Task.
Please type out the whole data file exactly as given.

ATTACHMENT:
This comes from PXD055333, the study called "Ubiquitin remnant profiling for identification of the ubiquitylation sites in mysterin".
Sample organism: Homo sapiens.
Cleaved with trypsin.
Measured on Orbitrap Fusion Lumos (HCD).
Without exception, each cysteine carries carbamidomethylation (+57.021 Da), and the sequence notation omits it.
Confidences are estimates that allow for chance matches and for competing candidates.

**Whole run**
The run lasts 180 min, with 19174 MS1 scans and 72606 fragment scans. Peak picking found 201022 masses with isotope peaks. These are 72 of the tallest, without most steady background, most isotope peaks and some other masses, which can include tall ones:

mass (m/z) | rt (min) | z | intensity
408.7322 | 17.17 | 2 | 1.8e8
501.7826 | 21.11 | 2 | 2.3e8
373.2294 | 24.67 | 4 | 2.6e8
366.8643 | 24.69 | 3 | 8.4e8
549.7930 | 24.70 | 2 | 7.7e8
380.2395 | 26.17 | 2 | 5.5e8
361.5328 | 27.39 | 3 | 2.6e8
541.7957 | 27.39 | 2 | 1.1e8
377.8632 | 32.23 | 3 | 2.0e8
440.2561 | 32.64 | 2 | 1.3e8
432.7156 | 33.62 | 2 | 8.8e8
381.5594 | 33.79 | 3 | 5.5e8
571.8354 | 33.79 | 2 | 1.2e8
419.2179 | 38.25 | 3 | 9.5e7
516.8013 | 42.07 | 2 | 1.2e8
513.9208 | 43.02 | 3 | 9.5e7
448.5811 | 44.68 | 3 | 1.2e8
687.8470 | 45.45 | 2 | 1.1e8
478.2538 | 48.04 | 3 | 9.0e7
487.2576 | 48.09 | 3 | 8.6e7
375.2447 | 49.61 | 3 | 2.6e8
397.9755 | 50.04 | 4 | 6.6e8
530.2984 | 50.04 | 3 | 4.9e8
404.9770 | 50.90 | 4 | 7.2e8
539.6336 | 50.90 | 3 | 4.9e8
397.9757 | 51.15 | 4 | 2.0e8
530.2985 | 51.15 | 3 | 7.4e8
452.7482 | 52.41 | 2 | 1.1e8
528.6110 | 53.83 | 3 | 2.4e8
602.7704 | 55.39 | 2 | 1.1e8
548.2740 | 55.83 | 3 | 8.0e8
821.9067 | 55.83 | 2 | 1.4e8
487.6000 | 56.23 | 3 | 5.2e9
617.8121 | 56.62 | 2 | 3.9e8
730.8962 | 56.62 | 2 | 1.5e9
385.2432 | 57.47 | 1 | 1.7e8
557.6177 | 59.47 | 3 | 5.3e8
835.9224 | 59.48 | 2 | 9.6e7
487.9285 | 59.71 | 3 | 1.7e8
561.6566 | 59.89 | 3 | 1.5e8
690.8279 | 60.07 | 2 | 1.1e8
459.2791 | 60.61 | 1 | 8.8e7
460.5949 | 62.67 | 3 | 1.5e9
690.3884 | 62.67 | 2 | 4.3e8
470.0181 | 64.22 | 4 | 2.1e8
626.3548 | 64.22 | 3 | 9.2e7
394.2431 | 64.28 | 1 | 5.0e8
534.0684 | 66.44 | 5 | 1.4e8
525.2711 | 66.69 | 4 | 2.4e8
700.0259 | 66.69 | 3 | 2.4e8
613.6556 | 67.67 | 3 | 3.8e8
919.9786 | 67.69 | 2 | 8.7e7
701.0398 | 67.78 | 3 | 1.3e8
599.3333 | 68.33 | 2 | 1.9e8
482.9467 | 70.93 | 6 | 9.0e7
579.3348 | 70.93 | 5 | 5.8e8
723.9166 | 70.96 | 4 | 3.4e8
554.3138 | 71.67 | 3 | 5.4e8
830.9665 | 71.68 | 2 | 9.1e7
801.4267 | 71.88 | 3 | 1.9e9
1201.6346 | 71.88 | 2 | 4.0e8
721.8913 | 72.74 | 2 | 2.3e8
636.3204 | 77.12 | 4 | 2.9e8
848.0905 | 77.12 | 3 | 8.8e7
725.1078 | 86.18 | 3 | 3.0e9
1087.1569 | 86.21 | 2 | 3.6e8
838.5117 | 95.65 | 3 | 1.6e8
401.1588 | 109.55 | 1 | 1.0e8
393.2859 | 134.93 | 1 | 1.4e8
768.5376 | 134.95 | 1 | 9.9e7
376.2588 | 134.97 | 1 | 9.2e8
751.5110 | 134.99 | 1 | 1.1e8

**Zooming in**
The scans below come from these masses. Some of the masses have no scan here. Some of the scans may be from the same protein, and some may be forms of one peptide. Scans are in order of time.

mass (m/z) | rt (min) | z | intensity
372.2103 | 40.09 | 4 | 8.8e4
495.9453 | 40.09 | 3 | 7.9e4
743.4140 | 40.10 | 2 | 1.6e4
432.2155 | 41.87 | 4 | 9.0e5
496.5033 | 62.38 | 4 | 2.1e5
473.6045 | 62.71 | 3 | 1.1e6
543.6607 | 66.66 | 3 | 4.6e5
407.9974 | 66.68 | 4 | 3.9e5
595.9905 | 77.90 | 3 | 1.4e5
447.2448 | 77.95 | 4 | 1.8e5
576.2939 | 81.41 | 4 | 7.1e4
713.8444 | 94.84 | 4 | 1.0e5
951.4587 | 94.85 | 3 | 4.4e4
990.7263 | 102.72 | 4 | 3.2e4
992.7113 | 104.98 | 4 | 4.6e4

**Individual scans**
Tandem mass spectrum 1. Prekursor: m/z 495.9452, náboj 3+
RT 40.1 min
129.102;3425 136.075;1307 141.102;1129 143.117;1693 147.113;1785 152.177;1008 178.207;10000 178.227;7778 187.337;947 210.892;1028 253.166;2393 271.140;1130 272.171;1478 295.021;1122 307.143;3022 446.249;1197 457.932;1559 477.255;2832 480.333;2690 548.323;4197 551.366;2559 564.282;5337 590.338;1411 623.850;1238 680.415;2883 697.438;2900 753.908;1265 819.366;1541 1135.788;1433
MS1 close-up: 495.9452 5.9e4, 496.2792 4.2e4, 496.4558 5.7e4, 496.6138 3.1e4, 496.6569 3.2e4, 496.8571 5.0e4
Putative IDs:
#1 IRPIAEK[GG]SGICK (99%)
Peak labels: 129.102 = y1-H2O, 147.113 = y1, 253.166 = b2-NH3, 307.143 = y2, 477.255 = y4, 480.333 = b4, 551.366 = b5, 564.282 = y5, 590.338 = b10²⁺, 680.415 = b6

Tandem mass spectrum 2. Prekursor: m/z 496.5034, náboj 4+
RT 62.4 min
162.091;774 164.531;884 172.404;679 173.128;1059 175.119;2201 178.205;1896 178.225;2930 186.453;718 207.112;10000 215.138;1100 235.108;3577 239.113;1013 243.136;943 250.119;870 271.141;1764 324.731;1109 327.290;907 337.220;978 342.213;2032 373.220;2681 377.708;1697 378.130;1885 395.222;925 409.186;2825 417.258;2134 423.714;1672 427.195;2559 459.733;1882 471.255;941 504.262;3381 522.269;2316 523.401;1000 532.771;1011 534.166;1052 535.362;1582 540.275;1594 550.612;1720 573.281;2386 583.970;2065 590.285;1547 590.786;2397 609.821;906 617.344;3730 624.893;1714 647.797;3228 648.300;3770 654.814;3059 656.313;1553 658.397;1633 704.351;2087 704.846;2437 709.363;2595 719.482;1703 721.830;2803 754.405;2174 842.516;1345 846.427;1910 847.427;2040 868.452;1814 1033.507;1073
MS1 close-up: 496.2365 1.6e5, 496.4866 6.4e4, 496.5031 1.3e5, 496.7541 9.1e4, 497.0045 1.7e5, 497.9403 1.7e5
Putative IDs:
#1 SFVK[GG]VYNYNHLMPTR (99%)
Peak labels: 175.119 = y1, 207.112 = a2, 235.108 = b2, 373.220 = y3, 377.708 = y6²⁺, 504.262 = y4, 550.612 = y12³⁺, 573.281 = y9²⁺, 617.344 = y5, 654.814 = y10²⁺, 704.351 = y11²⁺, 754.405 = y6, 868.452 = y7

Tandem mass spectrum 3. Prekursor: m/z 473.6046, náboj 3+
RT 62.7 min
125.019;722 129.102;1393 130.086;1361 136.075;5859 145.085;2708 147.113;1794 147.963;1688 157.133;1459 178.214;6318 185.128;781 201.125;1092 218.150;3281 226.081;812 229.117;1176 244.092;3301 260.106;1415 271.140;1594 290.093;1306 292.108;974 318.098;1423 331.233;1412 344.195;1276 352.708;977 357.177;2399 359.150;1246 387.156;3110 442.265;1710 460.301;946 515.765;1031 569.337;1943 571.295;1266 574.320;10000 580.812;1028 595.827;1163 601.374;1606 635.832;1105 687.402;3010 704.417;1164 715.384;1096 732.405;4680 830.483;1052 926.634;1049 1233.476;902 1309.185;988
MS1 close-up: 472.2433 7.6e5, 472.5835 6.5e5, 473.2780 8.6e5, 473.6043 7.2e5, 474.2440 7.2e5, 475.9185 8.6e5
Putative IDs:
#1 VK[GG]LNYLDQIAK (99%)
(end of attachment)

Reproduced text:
This comes from PXD055333, the study called "Ubiquitin remnant profiling for identification of the ubiquitylation sites in mysterin".
Sample organism: Homo sapiens.
Cleaved with trypsin.
Measured on Orbitrap Fusion Lumos (HCD).
Without exception, each cysteine carries carbamidomethylation (+57.021 Da), and the sequence notation omits it.
Confidences are estimates that allow for chance matches and for competing candidates.

**Whole run**
The run lasts 180 min, with 19174 MS1 scans and 72606 fragment scans. Peak picking found 201022 masses with isotope peaks. These are 72 of the tallest, without most steady background, most isotope peaks and some other masses, which can include tall ones:

mass (m/z) | rt (min) | z | intensity
408.7322 | 17.17 | 2 | 1.8e8
501.7826 | 21.11 | 2 | 2.3e8
373.2294 | 24.67 | 4 | 2.6e8
366.8643 | 24.69 | 3 | 8.4e8
549.7930 | 24.70 | 2 | 7.7e8
380.2395 | 26.17 | 2 | 5.5e8
361.5328 | 27.39 | 3 | 2.6e8
541.7957 | 27.39 | 2 | 1.1e8
377.8632 | 32.23 | 3 | 2.0e8
440.2561 | 32.64 | 2 | 1.3e8
432.7156 | 33.62 | 2 | 8.8e8
381.5594 | 33.79 | 3 | 5.5e8
571.8354 | 33.79 | 2 | 1.2e8
419.2179 | 38.25 | 3 | 9.5e7
516.8013 | 42.07 | 2 | 1.2e8
513.9208 | 43.02 | 3 | 9.5e7
448.5811 | 44.68 | 3 | 1.2e8
687.8470 | 45.45 | 2 | 1.1e8
478.2538 | 48.04 | 3 | 9.0e7
487.2576 | 48.09 | 3 | 8.6e7
375.2447 | 49.61 | 3 | 2.6e8
397.9755 | 50.04 | 4 | 6.6e8
530.2984 | 50.04 | 3 | 4.9e8
404.9770 | 50.90 | 4 | 7.2e8
539.6336 | 50.90 | 3 | 4.9e8
397.9757 | 51.15 | 4 | 2.0e8
530.2985 | 51.15 | 3 | 7.4e8
452.7482 | 52.41 | 2 | 1.1e8
528.6110 | 53.83 | 3 | 2.4e8
602.7704 | 55.39 | 2 | 1.1e8
548.2740 | 55.83 | 3 | 8.0e8
821.9067 | 55.83 | 2 | 1.4e8
487.6000 | 56.23 | 3 | 5.2e9
617.8121 | 56.62 | 2 | 3.9e8
730.8962 | 56.62 | 2 | 1.5e9
385.2432 | 57.47 | 1 | 1.7e8
557.6177 | 59.47 | 3 | 5.3e8
835.9224 | 59.48 | 2 | 9.6e7
487.9285 | 59.71 | 3 | 1.7e8
561.6566 | 59.89 | 3 | 1.5e8
690.8279 | 60.07 | 2 | 1.1e8
459.2791 | 60.61 | 1 | 8.8e7
460.5949 | 62.67 | 3 | 1.5e9
690.3884 | 62.67 | 2 | 4.3e8
470.0181 | 64.22 | 4 | 2.1e8
626.3548 | 64.22 | 3 | 9.2e7
394.2431 | 64.28 | 1 | 5.0e8
534.0684 | 66.44 | 5 | 1.4e8
525.2711 | 66.69 | 4 | 2.4e8
700.0259 | 66.69 | 3 | 2.4e8
613.6556 | 67.67 | 3 | 3.8e8
919.9786 | 67.69 | 2 | 8.7e7
701.0398 | 67.78 | 3 | 1.3e8
599.3333 | 68.33 | 2 | 1.9e8
482.9467 | 70.93 | 6 | 9.0e7
579.3348 | 70.93 | 5 | 5.8e8
723.9166 | 70.96 | 4 | 3.4e8
554.3138 | 71.67 | 3 | 5.4e8
830.9665 | 71.68 | 2 | 9.1e7
801.4267 | 71.88 | 3 | 1.9e9
1201.6346 | 71.88 | 2 | 4.0e8
721.8913 | 72.74 | 2 | 2.3e8
636.3204 | 77.12 | 4 | 2.9e8
848.0905 | 77.12 | 3 | 8.8e7
725.1078 | 86.18 | 3 | 3.0e9
1087.1569 | 86.21 | 2 | 3.6e8
838.5117 | 95.65 | 3 | 1.6e8
401.1588 | 109.55 | 1 | 1.0e8
393.2859 | 134.93 | 1 | 1.4e8
768.5376 | 134.95 | 1 | 9.9e7
376.2588 | 134.97 | 1 | 9.2e8
751.5110 | 134.99 | 1 | 1.1e8

**Zooming in**
The scans below come from these masses. Some of the masses have no scan here. Some of the scans may be from the same protein, and some may be forms of one peptide. Scans are in order of time.

mass (m/z) | rt (min) | z | intensity
372.2103 | 40.09 | 4 | 8.8e4
495.9453 | 40.09 | 3 | 7.9e4
743.4140 | 40.10 | 2 | 1.6e4
432.2155 | 41.87 | 4 | 9.0e5
496.5033 | 62.38 | 4 | 2.1e5
473.6045 | 62.71 | 3 | 1.1e6
543.6607 | 66.66 | 3 | 4.6e5
407.9974 | 66.68 | 4 | 3.9e5
595.9905 | 77.90 | 3 | 1.4e5
447.2448 | 77.95 | 4 | 1.8e5
576.2939 | 81.41 | 4 | 7.1e4
713.8444 | 94.84 | 4 | 1.0e5
951.4587 | 94.85 | 3 | 4.4e4
990.7263 | 102.72 | 4 | 3.2e4
992.7113 | 104.98 | 4 | 4.6e4

**Individual scans**
Tandem mass spectrum 1. Prekursor: m/z 495.9452, náboj 3+
RT 40.1 min
129.102;3425 136.075;1307 141.102;1129 143.117;1693 147.113;1785 152.177;1008 178.207;10000 178.227;7778 187.337;947 210.892;1028 253.166;2393 271.140;1130 272.171;1478 295.021;1122 307.143;3022 446.249;1197 457.932;1559 477.255;2832 480.333;2690 548.323;4197 551.366;2559 564.282;5337 590.338;1411 623.850;1238 680.415;2883 697.438;2900 753.908;1265 819.366;1541 1135.788;1433
MS1 close-up: 495.9452 5.9e4, 496.2792 4.2e4, 496.4558 5.7e4, 496.6138 3.1e4, 496.6569 3.2e4, 496.8571 5.0e4
Putative IDs:
#1 IRPIAEK[GG]SGICK (99%)
Peak labels: 129.102 = y1-H2O, 147.113 = y1, 253.166 = b2-NH3, 307.143 = y2, 477.255 = y4, 480.333 = b4, 551.366 = b5, 564.282 = y5, 590.338 = b10²⁺, 680.415 = b6

Tandem mass spectrum 2. Prekursor: m/z 496.5034, náboj 4+
RT 62.4 min
162.091;774 164.531;884 172.404;679 173.128;1059 175.119;2201 178.205;1896 178.225;2930 186.453;718 207.112;10000 215.138;1100 235.108;3577 239.113;1013 243.136;943 250.119;870 271.141;1764 324.731;1109 327.290;907 337.220;978 342.213;2032 373.220;2681 377.708;1697 378.130;1885 395.222;925 409.186;2825 417.258;2134 423.714;1672 427.195;2559 459.733;1882 471.255;941 504.262;3381 522.269;2316 523.401;1000 532.771;1011 534.166;1052 535.362;1582 540.275;1594 550.612;1720 573.281;2386 583.970;2065 590.285;1547 590.786;2397 609.821;906 617.344;3730 624.893;1714 647.797;3228 648.300;3770 654.814;3059 656.313;1553 658.397;1633 704.351;2087 704.846;2437 709.363;2595 719.482;1703 721.830;2803 754.405;2174 842.516;1345 846.427;1910 847.427;2040 868.452;1814 1033.507;1073
MS1 close-up: 496.2365 1.6e5, 496.4866 6.4e4, 496.5031 1.3e5, 496.7541 9.1e4, 497.0045 1.7e5, 497.9403 1.7e5
Putative IDs:
#1 SFVK[GG]VYNYNHLMPTR (99%)
Peak labels: 175.119 = y1, 207.112 = a2, 235.108 = b2, 373.220 = y3, 377.708 = y6²⁺, 504.262 = y4, 550.612 = y12³⁺, 573.281 = y9²⁺, 617.344 = y5, 654.814 = y10²⁺, 704.351 = y11²⁺, 754.405 = y6, 868.452 = y7

Tandem mass spectrum 3. Prekursor: m/z 473.6046, náboj 3+
RT 62.7 min
125.019;722 129.102;1393 130.086;1361 136.075;5859 145.085;2708 147.113;1794 147.963;1688 157.133;1459 178.214;6318 185.128;781 201.125;1092 218.150;3281 226.081;812 229.117;1176 244.092;3301 260.106;1415 271.140;1594 290.093;1306 292.108;974 318.098;1423 331.233;1412 344.195;1276 352.708;977 357.177;2399 359.150;1246 387.156;3110 442.265;1710 460.301;946 515.765;1031 569.337;1943 571.295;1266 574.320;10000 580.812;1028 595.827;1163 601.374;1606 635.832;1105 687.402;3010 704.417;1164 715.384;1096 732.405;4680 830.483;1052 926.634;1049 1233.476;902 1309.185;988
MS1 close-up: 472.2433 7.6e5, 472.5835 6.5e5, 473.2780 8.6e5, 473.6043 7.2e5, 474.2440 7.2e5, 475.9185 8.6e5
Putative IDs:
#1 VK[GG]LNYLDQIAK (99%)